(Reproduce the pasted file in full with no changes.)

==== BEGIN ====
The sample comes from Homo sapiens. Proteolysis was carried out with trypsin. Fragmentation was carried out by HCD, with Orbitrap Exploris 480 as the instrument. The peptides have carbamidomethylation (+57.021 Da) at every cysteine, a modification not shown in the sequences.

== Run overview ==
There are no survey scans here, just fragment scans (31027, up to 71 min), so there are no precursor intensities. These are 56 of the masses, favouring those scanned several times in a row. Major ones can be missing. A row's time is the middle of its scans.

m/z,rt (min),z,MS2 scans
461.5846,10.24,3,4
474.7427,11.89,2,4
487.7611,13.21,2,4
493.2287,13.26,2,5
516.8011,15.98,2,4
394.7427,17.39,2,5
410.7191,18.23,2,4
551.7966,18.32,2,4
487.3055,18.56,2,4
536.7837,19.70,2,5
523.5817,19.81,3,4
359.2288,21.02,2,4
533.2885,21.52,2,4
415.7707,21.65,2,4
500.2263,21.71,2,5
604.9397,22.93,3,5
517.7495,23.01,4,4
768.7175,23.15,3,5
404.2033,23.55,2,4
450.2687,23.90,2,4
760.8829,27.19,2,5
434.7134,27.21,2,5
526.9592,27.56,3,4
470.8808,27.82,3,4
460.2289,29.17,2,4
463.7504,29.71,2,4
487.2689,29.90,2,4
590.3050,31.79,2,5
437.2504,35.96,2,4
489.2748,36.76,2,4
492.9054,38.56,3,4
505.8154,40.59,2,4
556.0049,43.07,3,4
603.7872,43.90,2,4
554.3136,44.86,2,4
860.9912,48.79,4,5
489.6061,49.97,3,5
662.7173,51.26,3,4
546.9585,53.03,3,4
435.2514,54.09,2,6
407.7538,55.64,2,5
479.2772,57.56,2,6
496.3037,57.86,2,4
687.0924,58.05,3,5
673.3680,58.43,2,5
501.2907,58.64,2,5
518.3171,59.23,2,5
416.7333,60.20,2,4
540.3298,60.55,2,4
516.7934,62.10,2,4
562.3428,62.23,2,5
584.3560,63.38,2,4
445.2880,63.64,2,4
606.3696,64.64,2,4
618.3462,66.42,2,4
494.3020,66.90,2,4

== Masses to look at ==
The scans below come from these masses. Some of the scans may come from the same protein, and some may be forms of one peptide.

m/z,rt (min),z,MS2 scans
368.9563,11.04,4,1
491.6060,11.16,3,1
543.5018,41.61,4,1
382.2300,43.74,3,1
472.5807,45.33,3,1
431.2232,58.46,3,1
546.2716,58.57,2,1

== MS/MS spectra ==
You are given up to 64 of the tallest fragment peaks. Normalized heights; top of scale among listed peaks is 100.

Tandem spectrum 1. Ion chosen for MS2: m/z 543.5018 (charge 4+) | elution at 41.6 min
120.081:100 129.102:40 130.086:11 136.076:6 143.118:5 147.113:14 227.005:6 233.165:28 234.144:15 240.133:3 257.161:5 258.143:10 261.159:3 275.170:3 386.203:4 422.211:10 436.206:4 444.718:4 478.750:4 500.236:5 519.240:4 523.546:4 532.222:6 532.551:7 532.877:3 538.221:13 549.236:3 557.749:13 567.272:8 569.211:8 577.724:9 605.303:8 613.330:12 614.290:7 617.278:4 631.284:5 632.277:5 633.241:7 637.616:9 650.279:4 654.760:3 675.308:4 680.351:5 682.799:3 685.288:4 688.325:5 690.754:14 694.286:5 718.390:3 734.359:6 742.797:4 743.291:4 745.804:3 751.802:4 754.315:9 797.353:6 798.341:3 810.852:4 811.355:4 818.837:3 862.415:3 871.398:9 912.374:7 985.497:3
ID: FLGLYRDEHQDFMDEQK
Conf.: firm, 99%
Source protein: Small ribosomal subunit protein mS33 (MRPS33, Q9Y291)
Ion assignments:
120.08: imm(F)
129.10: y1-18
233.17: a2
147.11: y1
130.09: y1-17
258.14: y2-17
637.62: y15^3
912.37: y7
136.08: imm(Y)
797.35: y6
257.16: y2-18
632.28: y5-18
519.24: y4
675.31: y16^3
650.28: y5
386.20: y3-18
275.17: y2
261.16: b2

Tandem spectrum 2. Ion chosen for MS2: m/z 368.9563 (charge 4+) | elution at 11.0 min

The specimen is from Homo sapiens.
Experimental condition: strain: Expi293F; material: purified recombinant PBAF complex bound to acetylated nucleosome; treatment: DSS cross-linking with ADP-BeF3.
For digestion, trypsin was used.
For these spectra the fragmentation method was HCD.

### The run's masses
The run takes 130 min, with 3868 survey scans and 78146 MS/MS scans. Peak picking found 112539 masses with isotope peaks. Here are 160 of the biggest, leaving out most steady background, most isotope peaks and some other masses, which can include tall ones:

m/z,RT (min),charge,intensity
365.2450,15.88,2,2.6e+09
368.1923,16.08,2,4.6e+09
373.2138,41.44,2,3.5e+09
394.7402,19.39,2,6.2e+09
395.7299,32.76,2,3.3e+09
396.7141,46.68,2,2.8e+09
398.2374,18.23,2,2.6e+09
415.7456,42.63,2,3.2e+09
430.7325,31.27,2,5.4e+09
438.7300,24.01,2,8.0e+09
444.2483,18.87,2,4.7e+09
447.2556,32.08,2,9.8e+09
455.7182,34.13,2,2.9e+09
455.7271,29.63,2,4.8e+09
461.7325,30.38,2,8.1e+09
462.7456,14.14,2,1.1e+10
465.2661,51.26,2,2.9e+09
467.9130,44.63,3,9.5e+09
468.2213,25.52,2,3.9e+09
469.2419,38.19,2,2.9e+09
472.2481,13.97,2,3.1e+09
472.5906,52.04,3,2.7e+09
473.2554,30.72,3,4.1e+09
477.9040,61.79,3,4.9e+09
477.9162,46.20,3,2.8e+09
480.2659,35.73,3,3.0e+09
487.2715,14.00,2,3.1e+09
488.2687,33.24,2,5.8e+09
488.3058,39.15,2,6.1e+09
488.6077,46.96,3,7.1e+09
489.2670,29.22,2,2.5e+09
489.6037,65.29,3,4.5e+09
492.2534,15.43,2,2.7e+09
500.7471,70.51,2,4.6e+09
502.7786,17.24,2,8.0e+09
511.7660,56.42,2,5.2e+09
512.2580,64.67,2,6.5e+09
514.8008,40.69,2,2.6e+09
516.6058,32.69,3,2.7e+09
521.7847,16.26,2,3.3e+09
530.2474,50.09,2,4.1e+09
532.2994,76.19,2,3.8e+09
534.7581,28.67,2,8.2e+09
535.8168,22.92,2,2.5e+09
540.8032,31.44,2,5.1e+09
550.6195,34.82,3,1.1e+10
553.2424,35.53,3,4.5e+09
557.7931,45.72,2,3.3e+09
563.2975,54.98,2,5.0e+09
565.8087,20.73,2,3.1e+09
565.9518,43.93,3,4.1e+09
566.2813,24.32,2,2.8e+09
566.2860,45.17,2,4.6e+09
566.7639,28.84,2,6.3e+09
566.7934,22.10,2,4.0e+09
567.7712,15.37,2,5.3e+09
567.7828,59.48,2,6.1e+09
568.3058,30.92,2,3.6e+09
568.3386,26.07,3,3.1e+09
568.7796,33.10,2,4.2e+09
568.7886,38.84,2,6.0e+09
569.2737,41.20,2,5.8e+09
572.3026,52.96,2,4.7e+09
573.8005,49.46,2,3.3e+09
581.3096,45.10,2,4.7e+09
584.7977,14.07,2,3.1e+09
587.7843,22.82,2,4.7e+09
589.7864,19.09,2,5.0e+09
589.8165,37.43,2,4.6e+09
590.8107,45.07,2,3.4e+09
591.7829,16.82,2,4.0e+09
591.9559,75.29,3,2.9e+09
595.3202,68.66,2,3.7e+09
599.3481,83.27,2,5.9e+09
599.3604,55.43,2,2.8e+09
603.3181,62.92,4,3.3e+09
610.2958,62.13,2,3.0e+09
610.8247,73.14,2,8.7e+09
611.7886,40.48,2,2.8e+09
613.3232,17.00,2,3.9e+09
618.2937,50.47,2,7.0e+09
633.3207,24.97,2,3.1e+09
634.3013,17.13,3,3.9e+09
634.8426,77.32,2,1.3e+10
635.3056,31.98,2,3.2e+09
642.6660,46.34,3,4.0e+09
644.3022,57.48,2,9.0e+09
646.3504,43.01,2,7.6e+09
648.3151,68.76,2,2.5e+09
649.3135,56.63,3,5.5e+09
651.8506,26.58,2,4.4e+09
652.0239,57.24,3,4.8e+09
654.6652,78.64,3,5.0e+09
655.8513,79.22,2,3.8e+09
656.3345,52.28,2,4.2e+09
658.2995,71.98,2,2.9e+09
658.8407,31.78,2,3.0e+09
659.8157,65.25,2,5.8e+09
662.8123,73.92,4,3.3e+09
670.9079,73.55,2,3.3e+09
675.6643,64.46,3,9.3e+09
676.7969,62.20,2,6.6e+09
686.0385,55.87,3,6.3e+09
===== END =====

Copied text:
The sample comes from Homo sapiens. Proteolysis was carried out with trypsin. Fragmentation was carried out by HCD, with Orbitrap Exploris 480 as the instrument. The peptides have carbamidomethylation (+57.021 Da) at every cysteine, a modification not shown in the sequences.

== Run overview ==
There are no survey scans here, just fragment scans (31027, up to 71 min), so there are no precursor intensities. These are 56 of the masses, favouring those scanned several times in a row. Major ones can be missing. A row's time is the middle of its scans.

m/z,rt (min),z,MS2 scans
461.5846,10.24,3,4
474.7427,11.89,2,4
487.7611,13.21,2,4
493.2287,13.26,2,5
516.8011,15.98,2,4
394.7427,17.39,2,5
410.7191,18.23,2,4
551.7966,18.32,2,4
487.3055,18.56,2,4
536.7837,19.70,2,5
523.5817,19.81,3,4
359.2288,21.02,2,4
533.2885,21.52,2,4
415.7707,21.65,2,4
500.2263,21.71,2,5
604.9397,22.93,3,5
517.7495,23.01,4,4
768.7175,23.15,3,5
404.2033,23.55,2,4
450.2687,23.90,2,4
760.8829,27.19,2,5
434.7134,27.21,2,5
526.9592,27.56,3,4
470.8808,27.82,3,4
460.2289,29.17,2,4
463.7504,29.71,2,4
487.2689,29.90,2,4
590.3050,31.79,2,5
437.2504,35.96,2,4
489.2748,36.76,2,4
492.9054,38.56,3,4
505.8154,40.59,2,4
556.0049,43.07,3,4
603.7872,43.90,2,4
554.3136,44.86,2,4
860.9912,48.79,4,5
489.6061,49.97,3,5
662.7173,51.26,3,4
546.9585,53.03,3,4
435.2514,54.09,2,6
407.7538,55.64,2,5
479.2772,57.56,2,6
496.3037,57.86,2,4
687.0924,58.05,3,5
673.3680,58.43,2,5
501.2907,58.64,2,5
518.3171,59.23,2,5
416.7333,60.20,2,4
540.3298,60.55,2,4
516.7934,62.10,2,4
562.3428,62.23,2,5
584.3560,63.38,2,4
445.2880,63.64,2,4
606.3696,64.64,2,4
618.3462,66.42,2,4
494.3020,66.90,2,4

== Masses to look at ==
The scans below come from these masses. Some of the scans may come from the same protein, and some may be forms of one peptide.

m/z,rt (min),z,MS2 scans
368.9563,11.04,4,1
491.6060,11.16,3,1
543.5018,41.61,4,1
382.2300,43.74,3,1
472.5807,45.33,3,1
431.2232,58.46,3,1
546.2716,58.57,2,1

== MS/MS spectra ==
You are given up to 64 of the tallest fragment peaks. Normalized heights; top of scale among listed peaks is 100.

Tandem spectrum 1. Ion chosen for MS2: m/z 543.5018 (charge 4+) | elution at 41.6 min
120.081:100 129.102:40 130.086:11 136.076:6 143.118:5 147.113:14 227.005:6 233.165:28 234.144:15 240.133:3 257.161:5 258.143:10 261.159:3 275.170:3 386.203:4 422.211:10 436.206:4 444.718:4 478.750:4 500.236:5 519.240:4 523.546:4 532.222:6 532.551:7 532.877:3 538.221:13 549.236:3 557.749:13 567.272:8 569.211:8 577.724:9 605.303:8 613.330:12 614.290:7 617.278:4 631.284:5 632.277:5 633.241:7 637.616:9 650.279:4 654.760:3 675.308:4 680.351:5 682.799:3 685.288:4 688.325:5 690.754:14 694.286:5 718.390:3 734.359:6 742.797:4 743.291:4 745.804:3 751.802:4 754.315:9 797.353:6 798.341:3 810.852:4 811.355:4 818.837:3 862.415:3 871.398:9 912.374:7 985.497:3
ID: FLGLYRDEHQDFMDEQK
Conf.: firm, 99%
Source protein: Small ribosomal subunit protein mS33 (MRPS33, Q9Y291)
Ion assignments:
120.08: imm(F)
129.10: y1-18
233.17: a2
147.11: y1
130.09: y1-17
258.14: y2-17
637.62: y15^3
912.37: y7
136.08: imm(Y)
797.35: y6
257.16: y2-18
632.28: y5-18
519.24: y4
675.31: y16^3
650.28: y5
386.20: y3-18
275.17: y2
261.16: b2

Tandem spectrum 2. Ion chosen for MS2: m/z 368.9563 (charge 4+) | elution at 11.0 min

The specimen is from Homo sapiens.
Experimental condition: strain: Expi293F; material: purified recombinant PBAF complex bound to acetylated nucleosome; treatment: DSS cross-linking with ADP-BeF3.
For digestion, trypsin was used.
For these spectra the fragmentation method was HCD.

### The run's masses
The run takes 130 min, with 3868 survey scans and 78146 MS/MS scans. Peak picking found 112539 masses with isotope peaks. Here are 160 of the biggest, leaving out most steady background, most isotope peaks and some other masses, which can include tall ones:

m/z,RT (min),charge,intensity
365.2450,15.88,2,2.6e+09
368.1923,16.08,2,4.6e+09
373.2138,41.44,2,3.5e+09
394.7402,19.39,2,6.2e+09
395.7299,32.76,2,3.3e+09
396.7141,46.68,2,2.8e+09
398.2374,18.23,2,2.6e+09
415.7456,42.63,2,3.2e+09
430.7325,31.27,2,5.4e+09
438.7300,24.01,2,8.0e+09
444.2483,18.87,2,4.7e+09
447.2556,32.08,2,9.8e+09
455.7182,34.13,2,2.9e+09
455.7271,29.63,2,4.8e+09
461.7325,30.38,2,8.1e+09
462.7456,14.14,2,1.1e+10
465.2661,51.26,2,2.9e+09
467.9130,44.63,3,9.5e+09
468.2213,25.52,2,3.9e+09
469.2419,38.19,2,2.9e+09
472.2481,13.97,2,3.1e+09
472.5906,52.04,3,2.7e+09
473.2554,30.72,3,4.1e+09
477.9040,61.79,3,4.9e+09
477.9162,46.20,3,2.8e+09
480.2659,35.73,3,3.0e+09
487.2715,14.00,2,3.1e+09
488.2687,33.24,2,5.8e+09
488.3058,39.15,2,6.1e+09
488.6077,46.96,3,7.1e+09
489.2670,29.22,2,2.5e+09
489.6037,65.29,3,4.5e+09
492.2534,15.43,2,2.7e+09
500.7471,70.51,2,4.6e+09
502.7786,17.24,2,8.0e+09
511.7660,56.42,2,5.2e+09
512.2580,64.67,2,6.5e+09
514.8008,40.69,2,2.6e+09
516.6058,32.69,3,2.7e+09
521.7847,16.26,2,3.3e+09
530.2474,50.09,2,4.1e+09
532.2994,76.19,2,3.8e+09
534.7581,28.67,2,8.2e+09
535.8168,22.92,2,2.5e+09
540.8032,31.44,2,5.1e+09
550.6195,34.82,3,1.1e+10
553.2424,35.53,3,4.5e+09
557.7931,45.72,2,3.3e+09
563.2975,54.98,2,5.0e+09
565.8087,20.73,2,3.1e+09
565.9518,43.93,3,4.1e+09
566.2813,24.32,2,2.8e+09
566.2860,45.17,2,4.6e+09
566.7639,28.84,2,6.3e+09
566.7934,22.10,2,4.0e+09
567.7712,15.37,2,5.3e+09
567.7828,59.48,2,6.1e+09
568.3058,30.92,2,3.6e+09
568.3386,26.07,3,3.1e+09
568.7796,33.10,2,4.2e+09
568.7886,38.84,2,6.0e+09
569.2737,41.20,2,5.8e+09
572.3026,52.96,2,4.7e+09
573.8005,49.46,2,3.3e+09
581.3096,45.10,2,4.7e+09
584.7977,14.07,2,3.1e+09
587.7843,22.82,2,4.7e+09
589.7864,19.09,2,5.0e+09
589.8165,37.43,2,4.6e+09
590.8107,45.07,2,3.4e+09
591.7829,16.82,2,4.0e+09
591.9559,75.29,3,2.9e+09
595.3202,68.66,2,3.7e+09
599.3481,83.27,2,5.9e+09
599.3604,55.43,2,2.8e+09
603.3181,62.92,4,3.3e+09
610.2958,62.13,2,3.0e+09
610.8247,73.14,2,8.7e+09
611.7886,40.48,2,2.8e+09
613.3232,17.00,2,3.9e+09
618.2937,50.47,2,7.0e+09
633.3207,24.97,2,3.1e+09
634.3013,17.13,3,3.9e+09
634.8426,77.32,2,1.3e+10
635.3056,31.98,2,3.2e+09
642.6660,46.34,3,4.0e+09
644.3022,57.48,2,9.0e+09
646.3504,43.01,2,7.6e+09
648.3151,68.76,2,2.5e+09
649.3135,56.63,3,5.5e+09
651.8506,26.58,2,4.4e+09
652.0239,57.24,3,4.8e+09
654.6652,78.64,3,5.0e+09
655.8513,79.22,2,3.8e+09
656.3345,52.28,2,4.2e+09
658.2995,71.98,2,2.9e+09
658.8407,31.78,2,3.0e+09
659.8157,65.25,2,5.8e+09
662.8123,73.92,4,3.3e+09
670.9079,73.55,2,3.3e+09
675.6643,64.46,3,9.3e+09
676.7969,62.20,2,6.6e+09
686.0385,55.87,3,6.3e+09